Tag Archives: James Petersen

My Lunch @ Seasons 52

Permit me to list all the reasons that until last week I ignored Seasons 52, the restaurant that opened in Market Fair late in 2014.

  1. It’s a chain restaurant, with 44 locations across the country.
  2. Its parent company is Darden, whose brands include Olive Garden and Longhorn Steakhouse.
  3. It’s located in a mall – albeit a smallish, upscalish one.
  4. It boasts that no menu item is more than 475 calories. Diet mall food? Puh-leez.
  5. It boasts 52 wines by the glass. I mean, come on – quantity over quality?
  6. Its menu is all over the place. What one kitchen could produce excellent versions of banh mi, shrimp scampi, black bean tacos, Korean lettuce wraps, and venison stew?

Allow me to say, mea culpa.

1 of 2 private dining rooms, Seasons 52 Princeton

1 of 2 private dining rooms, Seasons 52 Princeton

I first became familiar with the brand from my work on the Zagat NJ guides, when the first Seasons 52 in the state, in the Cherry Hill mall, began garnering excellent scores. (Since then, one has opened in Menlo Park mall, and another is coming to Bridgewater Commons.) But even that wasn’t enough to turn my head.

What did was the deluge of unsolicited, unfailingly positive reports from Princeton-area folks that began pouring in. Everyone, from the most discriminating foodie to the least adventurous and pickiest of eaters, raved. One restaurant critic (I’m looking at you, Faith Bahadurian) even booked it for her family’s Thanksgiving dinner. In no time, snagging one of its 284 seats (with another 36 outside come spring) became difficult, both for lunch and dinner.

So when the folks at Seasons 52 offered to have me and a guest for lunch – and knowing that I wouldn’t be officially reviewing it – I accepted. Clearly (or you wouldn’t be reading this), I came away impressed, just like everyone else. Before I get into specifics, let me just offer this rebuttal to the above:

  1. It’s a chain, yes, but the most common comment on Yelp! is, “This doesn’t feel like a chain.”
  2. Darden is also parent to another well respected brand, Capital Grille, which Seasons 52 resembles in décor and ambiance – but with kinder, gentler price points.
  3. A mall location means there’s always free and convenient parking.
  4. Dishes are smartly conceived to minimize calorie-laden carbs. Flatbreads, for example have a lavash-like base rather than a focaccia base.
  5. Those 52 wines by the glass (which also change seasonally) are chosen by George Miliotes, one of fewer than 250 certified Master Sommeliers worldwide. And they’re only part of an impressive international list of 100 wines on the menu.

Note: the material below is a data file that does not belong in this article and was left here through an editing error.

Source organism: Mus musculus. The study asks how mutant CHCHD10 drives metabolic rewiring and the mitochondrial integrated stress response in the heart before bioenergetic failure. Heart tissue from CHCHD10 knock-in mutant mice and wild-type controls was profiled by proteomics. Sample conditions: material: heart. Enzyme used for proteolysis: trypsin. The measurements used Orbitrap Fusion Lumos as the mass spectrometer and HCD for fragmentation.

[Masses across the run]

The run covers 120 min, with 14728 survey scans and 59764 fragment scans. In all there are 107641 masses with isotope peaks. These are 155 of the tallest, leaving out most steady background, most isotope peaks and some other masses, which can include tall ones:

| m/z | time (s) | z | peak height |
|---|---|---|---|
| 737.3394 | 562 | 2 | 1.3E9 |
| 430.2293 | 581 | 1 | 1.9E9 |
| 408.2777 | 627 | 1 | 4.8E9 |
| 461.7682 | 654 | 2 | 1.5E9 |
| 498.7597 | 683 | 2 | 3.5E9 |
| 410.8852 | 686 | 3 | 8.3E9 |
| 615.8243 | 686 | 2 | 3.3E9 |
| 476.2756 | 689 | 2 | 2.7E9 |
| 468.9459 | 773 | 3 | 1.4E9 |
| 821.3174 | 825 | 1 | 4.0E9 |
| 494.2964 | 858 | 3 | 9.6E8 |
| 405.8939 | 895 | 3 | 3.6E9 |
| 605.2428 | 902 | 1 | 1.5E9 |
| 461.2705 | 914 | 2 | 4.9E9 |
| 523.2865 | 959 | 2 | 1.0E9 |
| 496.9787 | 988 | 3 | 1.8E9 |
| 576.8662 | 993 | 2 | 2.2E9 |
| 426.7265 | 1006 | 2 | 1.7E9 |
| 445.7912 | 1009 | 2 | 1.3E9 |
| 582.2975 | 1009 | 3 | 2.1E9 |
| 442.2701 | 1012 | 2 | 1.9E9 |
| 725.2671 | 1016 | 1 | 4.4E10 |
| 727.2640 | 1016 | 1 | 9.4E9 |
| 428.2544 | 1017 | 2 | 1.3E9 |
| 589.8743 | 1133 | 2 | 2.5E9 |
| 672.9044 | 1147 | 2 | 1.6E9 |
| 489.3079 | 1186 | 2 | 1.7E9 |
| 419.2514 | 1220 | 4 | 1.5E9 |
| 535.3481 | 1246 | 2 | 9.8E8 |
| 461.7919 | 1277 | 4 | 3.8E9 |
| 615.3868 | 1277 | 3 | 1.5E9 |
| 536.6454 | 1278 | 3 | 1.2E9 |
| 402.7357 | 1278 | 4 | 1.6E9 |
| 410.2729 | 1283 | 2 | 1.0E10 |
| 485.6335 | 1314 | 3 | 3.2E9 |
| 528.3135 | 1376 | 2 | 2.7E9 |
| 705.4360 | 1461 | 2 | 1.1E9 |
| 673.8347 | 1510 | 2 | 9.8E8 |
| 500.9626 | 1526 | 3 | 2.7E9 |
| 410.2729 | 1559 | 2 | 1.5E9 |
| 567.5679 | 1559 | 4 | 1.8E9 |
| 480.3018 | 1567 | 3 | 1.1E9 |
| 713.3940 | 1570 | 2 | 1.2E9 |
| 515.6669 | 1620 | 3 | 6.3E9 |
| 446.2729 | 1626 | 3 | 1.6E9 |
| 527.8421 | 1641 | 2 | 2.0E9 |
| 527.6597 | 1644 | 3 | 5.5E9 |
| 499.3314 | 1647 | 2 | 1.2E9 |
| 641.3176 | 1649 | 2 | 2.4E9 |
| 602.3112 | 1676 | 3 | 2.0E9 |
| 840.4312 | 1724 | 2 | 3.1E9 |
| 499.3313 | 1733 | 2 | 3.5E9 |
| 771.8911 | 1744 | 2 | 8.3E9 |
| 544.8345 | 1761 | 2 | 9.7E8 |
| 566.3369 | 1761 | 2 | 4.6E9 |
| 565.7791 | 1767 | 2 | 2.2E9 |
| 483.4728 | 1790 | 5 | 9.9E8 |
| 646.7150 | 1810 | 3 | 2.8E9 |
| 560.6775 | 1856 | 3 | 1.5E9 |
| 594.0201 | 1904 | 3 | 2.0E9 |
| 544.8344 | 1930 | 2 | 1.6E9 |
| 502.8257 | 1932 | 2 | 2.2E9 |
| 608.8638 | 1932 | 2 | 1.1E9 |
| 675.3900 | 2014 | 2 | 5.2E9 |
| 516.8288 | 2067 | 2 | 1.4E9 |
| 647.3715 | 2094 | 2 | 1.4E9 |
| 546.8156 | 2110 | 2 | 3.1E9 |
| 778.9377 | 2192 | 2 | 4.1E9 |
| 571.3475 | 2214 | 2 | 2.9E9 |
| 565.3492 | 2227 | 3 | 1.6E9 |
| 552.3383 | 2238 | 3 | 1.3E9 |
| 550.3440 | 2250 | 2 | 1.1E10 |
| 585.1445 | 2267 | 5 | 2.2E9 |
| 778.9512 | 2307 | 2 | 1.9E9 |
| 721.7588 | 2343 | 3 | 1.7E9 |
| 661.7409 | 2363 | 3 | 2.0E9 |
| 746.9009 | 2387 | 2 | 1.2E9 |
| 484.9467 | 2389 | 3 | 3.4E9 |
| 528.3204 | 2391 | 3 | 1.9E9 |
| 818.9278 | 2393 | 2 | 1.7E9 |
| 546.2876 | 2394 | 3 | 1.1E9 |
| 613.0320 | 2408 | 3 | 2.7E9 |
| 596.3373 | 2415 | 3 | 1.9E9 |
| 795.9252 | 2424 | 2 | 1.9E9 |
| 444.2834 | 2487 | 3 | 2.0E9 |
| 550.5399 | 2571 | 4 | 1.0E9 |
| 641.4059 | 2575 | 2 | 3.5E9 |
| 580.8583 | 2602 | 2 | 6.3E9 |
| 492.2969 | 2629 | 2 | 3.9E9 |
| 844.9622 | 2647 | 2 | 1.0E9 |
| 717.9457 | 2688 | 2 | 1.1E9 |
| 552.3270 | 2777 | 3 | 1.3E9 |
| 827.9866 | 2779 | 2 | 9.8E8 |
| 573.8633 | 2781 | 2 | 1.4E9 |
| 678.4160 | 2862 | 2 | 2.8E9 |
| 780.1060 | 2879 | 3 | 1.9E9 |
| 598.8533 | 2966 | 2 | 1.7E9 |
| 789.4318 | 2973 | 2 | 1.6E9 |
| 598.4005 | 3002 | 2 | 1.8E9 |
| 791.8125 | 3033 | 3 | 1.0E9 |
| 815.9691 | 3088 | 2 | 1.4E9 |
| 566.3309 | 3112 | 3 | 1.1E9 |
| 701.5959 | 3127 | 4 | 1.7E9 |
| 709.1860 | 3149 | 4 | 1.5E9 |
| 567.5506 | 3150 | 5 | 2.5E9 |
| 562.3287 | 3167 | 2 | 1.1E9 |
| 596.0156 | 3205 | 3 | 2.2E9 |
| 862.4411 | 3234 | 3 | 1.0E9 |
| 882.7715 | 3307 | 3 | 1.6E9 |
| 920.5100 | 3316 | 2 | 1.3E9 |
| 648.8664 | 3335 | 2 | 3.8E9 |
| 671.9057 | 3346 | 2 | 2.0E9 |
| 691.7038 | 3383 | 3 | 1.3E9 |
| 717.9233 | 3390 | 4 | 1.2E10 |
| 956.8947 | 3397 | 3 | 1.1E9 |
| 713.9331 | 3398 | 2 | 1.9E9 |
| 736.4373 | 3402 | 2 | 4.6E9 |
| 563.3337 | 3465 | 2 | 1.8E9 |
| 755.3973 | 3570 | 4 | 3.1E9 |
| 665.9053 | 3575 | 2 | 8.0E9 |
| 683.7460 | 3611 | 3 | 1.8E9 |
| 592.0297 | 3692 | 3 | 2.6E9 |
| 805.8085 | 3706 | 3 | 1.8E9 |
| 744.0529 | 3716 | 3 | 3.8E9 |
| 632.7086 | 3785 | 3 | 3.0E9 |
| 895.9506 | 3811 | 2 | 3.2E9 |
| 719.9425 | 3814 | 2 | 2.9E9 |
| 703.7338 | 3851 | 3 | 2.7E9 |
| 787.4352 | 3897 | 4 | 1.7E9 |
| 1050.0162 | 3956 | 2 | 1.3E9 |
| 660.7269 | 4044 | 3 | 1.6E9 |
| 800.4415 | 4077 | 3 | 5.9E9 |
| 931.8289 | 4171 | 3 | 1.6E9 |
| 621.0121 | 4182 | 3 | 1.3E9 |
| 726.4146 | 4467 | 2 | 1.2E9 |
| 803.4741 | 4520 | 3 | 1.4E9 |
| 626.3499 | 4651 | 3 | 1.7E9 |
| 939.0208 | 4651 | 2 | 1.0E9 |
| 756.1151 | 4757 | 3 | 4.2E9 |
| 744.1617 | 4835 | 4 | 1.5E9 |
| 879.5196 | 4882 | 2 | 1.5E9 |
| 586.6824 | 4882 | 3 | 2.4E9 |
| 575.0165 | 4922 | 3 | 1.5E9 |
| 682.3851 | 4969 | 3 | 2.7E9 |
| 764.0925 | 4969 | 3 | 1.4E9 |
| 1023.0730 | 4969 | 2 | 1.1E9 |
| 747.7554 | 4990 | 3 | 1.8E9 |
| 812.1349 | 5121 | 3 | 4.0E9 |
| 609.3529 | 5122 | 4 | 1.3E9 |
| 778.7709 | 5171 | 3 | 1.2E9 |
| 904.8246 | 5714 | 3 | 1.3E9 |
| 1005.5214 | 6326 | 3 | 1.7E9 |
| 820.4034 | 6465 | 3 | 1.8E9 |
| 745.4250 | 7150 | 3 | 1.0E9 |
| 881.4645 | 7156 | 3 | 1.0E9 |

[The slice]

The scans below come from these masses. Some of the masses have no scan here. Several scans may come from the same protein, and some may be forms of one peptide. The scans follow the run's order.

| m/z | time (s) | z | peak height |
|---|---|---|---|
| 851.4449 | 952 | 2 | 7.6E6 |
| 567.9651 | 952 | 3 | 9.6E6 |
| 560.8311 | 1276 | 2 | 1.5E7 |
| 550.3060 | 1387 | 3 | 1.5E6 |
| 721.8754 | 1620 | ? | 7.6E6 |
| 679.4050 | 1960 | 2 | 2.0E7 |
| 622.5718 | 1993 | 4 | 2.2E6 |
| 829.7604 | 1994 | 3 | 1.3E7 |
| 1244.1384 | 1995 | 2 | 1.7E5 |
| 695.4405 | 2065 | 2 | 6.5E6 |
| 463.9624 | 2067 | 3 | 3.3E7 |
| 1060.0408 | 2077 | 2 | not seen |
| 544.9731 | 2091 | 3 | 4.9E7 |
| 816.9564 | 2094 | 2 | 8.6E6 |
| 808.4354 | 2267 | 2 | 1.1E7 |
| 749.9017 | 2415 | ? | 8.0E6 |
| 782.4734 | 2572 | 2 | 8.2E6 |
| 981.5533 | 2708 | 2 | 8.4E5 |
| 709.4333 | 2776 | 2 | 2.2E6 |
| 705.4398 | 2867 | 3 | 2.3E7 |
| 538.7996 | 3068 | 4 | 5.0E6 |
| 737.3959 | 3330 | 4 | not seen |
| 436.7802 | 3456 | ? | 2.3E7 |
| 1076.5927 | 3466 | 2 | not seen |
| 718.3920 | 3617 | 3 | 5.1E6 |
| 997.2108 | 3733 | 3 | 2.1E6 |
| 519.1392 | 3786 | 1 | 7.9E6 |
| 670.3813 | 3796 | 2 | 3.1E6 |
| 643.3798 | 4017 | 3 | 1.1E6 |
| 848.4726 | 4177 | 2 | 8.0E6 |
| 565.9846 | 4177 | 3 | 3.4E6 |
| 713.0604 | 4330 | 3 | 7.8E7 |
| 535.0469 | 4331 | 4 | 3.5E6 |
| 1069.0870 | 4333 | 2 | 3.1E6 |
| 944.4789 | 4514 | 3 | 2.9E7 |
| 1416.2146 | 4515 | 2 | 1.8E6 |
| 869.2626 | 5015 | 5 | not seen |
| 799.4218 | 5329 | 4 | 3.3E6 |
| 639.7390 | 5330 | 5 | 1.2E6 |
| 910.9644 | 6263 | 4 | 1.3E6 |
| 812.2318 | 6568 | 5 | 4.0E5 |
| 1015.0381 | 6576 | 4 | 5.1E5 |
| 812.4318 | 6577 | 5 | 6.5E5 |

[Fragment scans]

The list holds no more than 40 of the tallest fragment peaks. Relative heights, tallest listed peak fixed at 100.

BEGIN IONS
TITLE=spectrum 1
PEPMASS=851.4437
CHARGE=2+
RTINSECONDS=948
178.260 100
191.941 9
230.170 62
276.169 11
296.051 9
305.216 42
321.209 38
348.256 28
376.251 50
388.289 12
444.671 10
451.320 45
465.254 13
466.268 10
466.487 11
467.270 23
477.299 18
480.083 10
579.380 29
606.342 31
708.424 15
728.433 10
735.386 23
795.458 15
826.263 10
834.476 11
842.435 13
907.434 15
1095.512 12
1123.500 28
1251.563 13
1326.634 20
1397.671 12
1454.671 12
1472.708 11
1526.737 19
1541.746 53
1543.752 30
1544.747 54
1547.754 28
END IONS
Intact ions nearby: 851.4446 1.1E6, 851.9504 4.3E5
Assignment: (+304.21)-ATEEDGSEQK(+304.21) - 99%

6. While I wasn’t able to sample the breadth of the menu in one lunch, I was impressed by 100% of what I and my guest shared.

Now on to the specifics:

Artichoke flatbread, Seasons 52 Princeton

Artichoke flatbread, Seasons 52 Princeton

We started with the artichoke and goat cheese (Laura Chenel) flatbread ($9.95) with spinach, balsamic onions, and red peppers. As you can see, it’s big enough to share. The toppings were fresh and flavorful and the crisp, lavash-like base kept the dish light.

Sea scallops, Seasons 52 Princeton

Sea scallops, Seasons 52 Princeton

My guest still hasn’t stopped raving about the caramelized grilled sea scallops ($21.50/lunch; $22.50/dinner). These 6 (sometimes 7) big boys – beautifully grilled to bring out their inherent sweetness – are brushed with lemon butter; sit on a spread of loose, creamy leek risotto; and are accompanied by cubes of tender butternut squash and excellent asparagus. Interestingly, the menu lists broccolini, not asparagus (Seasons 52 restaurants nationwide serve the same menu), but the restaurant’s executive chef, James Petersen, told us that each chef has leeway to switch out ingredients. (A full profile of Petersen will appear in a later post.)

Executive Chef James Petersen, Seasons 52 Princeton

Executive Chef James Petersen, Seasons 52 Princeton

My entree choice, venison, is typically only on the dinner menu, but Chef Petersen put it on a special “winter pairing menu” at lunch that day. (That’s another call that Seasons 52 chefs – who are also partners – get to make.)

Venison chop & ragout, Seasons 52 Princeton

Venison chop & ragout, Seasons 52 Princeton

It’s a New Zealand venison chop plus venison ragout, with sweet potato mash, roasted peppers, and asparagus ($27). The chop (larger than it appears above) is juicy, well-seasoned, and was cooked rare, as ordered, but the star of the plate is the ragout, which has the depth of  boeuf bourguignon while preserving the venison’s gaminess. It’s worth twice 475 calories! The dish paired beautifully with my wine choice: Casillero del Diablo carmenere ($8.50/glass; $34/bottle), one of two carmeneres on the menu. (Pretty impressive that a chain restaurant would have two, no?)

Mini indulgences, Seasons 52 Princeton

Mini indulgences, Seasons 52 Princeton

In keeping within the calorie limit, Seasons 52 has finessed dessert into “Signature Mini Indulgences.” Guests choose from among 7 choices, each the size of a double shot glass and costing a mere $2.75. This happens to be exactly the amount of dessert I require. I preferred my guest’s mocha macchiato parfait with caramel sauce to my lemon curd with blueberries, but I would like to try the others, which have flavors of key lime pie, pecan pie, carrot cake, chocolate and peanut butter, double fudge brownies and cannoli with raspberry sauce.

Not to mention returning for those Korean duck lettuce wraps and black bean tacos. Check out the full menu and more at: www.seasons52.com